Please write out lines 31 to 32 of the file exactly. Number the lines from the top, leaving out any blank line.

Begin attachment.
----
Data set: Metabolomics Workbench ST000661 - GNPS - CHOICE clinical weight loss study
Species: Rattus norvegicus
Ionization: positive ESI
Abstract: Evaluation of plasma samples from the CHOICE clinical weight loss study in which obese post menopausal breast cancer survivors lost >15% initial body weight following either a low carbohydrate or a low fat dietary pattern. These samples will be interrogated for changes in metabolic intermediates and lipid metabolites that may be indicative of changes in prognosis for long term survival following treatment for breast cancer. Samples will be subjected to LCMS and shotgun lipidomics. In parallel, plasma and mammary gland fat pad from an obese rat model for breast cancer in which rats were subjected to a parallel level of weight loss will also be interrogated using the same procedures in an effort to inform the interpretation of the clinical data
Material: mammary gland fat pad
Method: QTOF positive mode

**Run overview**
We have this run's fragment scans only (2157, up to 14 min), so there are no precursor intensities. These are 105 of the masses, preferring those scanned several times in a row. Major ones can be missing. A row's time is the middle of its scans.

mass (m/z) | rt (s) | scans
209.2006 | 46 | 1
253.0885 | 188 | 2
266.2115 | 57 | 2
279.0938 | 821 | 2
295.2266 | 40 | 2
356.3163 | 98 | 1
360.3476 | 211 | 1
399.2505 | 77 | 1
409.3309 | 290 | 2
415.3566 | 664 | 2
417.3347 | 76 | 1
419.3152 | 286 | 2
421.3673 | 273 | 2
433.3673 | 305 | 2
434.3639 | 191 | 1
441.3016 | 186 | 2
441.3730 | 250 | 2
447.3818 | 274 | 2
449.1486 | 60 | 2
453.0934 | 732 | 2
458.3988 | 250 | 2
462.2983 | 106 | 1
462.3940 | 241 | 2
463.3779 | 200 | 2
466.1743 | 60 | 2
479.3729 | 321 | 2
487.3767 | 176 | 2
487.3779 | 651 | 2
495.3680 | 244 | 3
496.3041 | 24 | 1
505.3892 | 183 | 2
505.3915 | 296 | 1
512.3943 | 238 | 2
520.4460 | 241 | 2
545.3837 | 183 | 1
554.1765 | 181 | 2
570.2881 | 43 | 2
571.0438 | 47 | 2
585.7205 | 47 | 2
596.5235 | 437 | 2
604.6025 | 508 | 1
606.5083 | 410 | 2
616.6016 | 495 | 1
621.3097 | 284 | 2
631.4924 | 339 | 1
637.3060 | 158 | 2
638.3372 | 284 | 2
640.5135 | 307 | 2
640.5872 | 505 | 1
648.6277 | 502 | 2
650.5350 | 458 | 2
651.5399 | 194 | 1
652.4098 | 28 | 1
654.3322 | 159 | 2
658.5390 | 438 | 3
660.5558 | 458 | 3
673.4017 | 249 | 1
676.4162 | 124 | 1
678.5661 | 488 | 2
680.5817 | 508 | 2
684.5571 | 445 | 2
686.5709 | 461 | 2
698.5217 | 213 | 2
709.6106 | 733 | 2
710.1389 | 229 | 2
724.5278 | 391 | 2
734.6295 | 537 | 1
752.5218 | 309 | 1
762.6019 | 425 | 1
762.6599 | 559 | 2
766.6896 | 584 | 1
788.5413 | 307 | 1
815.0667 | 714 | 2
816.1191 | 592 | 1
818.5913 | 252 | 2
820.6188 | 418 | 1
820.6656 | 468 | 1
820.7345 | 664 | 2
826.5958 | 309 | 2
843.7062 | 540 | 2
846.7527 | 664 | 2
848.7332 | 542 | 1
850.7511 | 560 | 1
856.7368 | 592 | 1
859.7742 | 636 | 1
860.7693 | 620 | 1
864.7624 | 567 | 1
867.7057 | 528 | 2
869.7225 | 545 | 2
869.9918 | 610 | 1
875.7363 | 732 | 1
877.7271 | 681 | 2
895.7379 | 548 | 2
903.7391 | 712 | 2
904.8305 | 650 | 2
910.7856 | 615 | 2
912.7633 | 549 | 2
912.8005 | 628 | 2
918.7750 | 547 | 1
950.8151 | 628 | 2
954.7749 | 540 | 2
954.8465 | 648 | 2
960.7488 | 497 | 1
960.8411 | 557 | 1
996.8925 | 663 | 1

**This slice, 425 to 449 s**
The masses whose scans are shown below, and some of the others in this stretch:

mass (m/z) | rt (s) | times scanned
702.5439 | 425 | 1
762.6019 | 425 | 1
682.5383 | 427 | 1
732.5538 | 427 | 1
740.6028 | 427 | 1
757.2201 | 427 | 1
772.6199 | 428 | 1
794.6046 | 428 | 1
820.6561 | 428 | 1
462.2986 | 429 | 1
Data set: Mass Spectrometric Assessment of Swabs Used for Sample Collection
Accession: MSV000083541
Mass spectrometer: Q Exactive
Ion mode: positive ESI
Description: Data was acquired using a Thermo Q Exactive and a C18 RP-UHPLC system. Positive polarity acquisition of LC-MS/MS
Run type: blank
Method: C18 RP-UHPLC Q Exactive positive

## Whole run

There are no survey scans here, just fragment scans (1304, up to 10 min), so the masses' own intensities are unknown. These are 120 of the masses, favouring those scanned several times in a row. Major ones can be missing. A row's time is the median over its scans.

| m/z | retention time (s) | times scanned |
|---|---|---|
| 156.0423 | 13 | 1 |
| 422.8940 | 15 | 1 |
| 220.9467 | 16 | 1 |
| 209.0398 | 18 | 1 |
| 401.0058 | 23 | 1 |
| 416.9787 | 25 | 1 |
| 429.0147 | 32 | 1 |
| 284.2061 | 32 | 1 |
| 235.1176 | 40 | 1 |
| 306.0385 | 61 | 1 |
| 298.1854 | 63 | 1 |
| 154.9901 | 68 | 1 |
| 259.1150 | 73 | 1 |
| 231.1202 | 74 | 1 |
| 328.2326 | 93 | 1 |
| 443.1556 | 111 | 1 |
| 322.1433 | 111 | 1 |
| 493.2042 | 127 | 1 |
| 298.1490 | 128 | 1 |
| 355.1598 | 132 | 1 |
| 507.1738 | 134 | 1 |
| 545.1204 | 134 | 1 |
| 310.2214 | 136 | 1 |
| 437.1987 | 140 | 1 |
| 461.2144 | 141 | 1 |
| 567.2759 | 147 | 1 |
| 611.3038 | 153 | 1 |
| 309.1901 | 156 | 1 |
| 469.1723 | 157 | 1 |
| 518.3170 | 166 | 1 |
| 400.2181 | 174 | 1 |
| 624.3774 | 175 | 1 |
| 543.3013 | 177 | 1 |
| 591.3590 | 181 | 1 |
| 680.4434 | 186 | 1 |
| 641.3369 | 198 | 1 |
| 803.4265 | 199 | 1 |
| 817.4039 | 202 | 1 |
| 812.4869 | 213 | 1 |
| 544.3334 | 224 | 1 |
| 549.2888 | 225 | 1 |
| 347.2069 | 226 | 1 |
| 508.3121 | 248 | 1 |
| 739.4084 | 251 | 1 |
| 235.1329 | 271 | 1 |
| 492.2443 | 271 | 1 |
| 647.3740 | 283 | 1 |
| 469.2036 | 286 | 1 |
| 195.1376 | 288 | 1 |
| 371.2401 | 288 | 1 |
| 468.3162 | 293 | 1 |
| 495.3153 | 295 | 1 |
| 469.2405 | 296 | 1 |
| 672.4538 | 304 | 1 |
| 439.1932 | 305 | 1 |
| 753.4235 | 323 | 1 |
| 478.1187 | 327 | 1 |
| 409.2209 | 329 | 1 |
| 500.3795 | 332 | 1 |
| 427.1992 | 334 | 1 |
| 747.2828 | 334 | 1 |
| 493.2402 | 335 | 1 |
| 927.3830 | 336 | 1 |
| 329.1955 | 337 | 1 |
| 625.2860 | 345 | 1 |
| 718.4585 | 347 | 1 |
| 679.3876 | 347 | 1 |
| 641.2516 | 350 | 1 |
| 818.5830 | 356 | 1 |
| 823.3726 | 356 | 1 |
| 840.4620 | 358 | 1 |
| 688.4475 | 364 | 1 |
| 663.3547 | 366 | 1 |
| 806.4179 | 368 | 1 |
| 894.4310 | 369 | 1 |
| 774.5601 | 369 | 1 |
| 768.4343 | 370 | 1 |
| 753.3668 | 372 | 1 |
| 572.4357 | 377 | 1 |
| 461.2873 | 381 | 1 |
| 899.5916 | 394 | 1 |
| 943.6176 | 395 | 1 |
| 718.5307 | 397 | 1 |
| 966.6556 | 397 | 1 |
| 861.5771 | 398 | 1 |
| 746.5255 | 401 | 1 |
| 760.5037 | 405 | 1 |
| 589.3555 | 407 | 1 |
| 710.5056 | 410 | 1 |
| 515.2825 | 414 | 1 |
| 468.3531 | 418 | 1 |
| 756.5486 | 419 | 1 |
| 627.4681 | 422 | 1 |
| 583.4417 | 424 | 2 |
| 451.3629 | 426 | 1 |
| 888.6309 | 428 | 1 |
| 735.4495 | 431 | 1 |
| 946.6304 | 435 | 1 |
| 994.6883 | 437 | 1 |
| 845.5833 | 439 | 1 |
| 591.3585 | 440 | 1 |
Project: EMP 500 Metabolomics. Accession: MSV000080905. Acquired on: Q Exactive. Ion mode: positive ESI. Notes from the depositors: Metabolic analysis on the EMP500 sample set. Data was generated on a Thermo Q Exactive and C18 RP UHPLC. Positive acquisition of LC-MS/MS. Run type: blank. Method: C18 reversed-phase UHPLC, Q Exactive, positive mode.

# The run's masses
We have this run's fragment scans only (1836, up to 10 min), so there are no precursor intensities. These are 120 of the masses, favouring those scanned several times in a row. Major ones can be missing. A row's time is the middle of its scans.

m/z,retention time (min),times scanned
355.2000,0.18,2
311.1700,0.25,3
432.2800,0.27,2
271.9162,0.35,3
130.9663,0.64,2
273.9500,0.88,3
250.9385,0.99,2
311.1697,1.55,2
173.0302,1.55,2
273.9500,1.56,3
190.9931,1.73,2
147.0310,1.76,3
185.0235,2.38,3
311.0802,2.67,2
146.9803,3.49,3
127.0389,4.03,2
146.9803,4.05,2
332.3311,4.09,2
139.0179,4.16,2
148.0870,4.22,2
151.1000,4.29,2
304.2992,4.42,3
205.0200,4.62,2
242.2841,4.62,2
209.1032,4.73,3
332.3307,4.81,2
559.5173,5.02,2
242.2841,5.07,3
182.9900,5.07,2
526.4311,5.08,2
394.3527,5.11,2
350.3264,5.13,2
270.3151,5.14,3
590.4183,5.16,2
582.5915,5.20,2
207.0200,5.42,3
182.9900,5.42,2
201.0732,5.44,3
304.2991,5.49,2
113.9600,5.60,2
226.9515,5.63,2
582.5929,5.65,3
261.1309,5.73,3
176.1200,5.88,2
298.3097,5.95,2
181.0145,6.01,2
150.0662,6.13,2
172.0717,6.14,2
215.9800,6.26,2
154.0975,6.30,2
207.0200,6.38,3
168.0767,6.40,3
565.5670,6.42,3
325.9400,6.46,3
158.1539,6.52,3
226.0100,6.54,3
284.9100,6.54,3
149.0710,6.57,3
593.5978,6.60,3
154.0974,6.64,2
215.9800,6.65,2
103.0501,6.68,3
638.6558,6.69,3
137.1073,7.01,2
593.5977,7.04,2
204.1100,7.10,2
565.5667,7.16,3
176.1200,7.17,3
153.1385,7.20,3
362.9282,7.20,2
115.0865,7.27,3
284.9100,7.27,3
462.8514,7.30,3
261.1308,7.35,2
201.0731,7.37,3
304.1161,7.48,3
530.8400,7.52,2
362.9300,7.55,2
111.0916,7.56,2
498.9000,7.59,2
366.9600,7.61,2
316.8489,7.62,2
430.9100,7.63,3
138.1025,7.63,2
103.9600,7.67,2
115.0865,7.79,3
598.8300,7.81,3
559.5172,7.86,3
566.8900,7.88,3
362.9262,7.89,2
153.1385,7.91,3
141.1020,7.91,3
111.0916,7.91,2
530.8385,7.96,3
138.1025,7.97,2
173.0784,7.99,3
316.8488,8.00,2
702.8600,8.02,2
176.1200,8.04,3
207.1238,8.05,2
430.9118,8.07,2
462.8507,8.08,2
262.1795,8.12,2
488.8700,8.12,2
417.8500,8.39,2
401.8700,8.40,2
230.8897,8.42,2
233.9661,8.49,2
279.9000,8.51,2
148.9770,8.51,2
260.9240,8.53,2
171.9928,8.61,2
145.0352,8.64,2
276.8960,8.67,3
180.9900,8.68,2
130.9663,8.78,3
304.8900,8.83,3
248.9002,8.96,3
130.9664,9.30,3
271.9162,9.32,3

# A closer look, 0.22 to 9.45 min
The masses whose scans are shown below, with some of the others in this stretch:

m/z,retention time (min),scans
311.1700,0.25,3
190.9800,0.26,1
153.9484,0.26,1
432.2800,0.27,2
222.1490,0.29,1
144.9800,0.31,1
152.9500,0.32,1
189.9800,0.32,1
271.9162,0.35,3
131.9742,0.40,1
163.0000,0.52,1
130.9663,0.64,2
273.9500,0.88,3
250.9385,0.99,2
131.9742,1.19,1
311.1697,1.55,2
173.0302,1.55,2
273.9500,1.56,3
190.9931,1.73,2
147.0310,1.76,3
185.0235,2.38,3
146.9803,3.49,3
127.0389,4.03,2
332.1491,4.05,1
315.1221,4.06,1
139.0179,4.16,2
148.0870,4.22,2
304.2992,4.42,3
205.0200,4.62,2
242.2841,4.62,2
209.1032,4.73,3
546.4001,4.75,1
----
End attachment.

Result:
462.2983 | 106 | 1
462.3940 | 241 | 2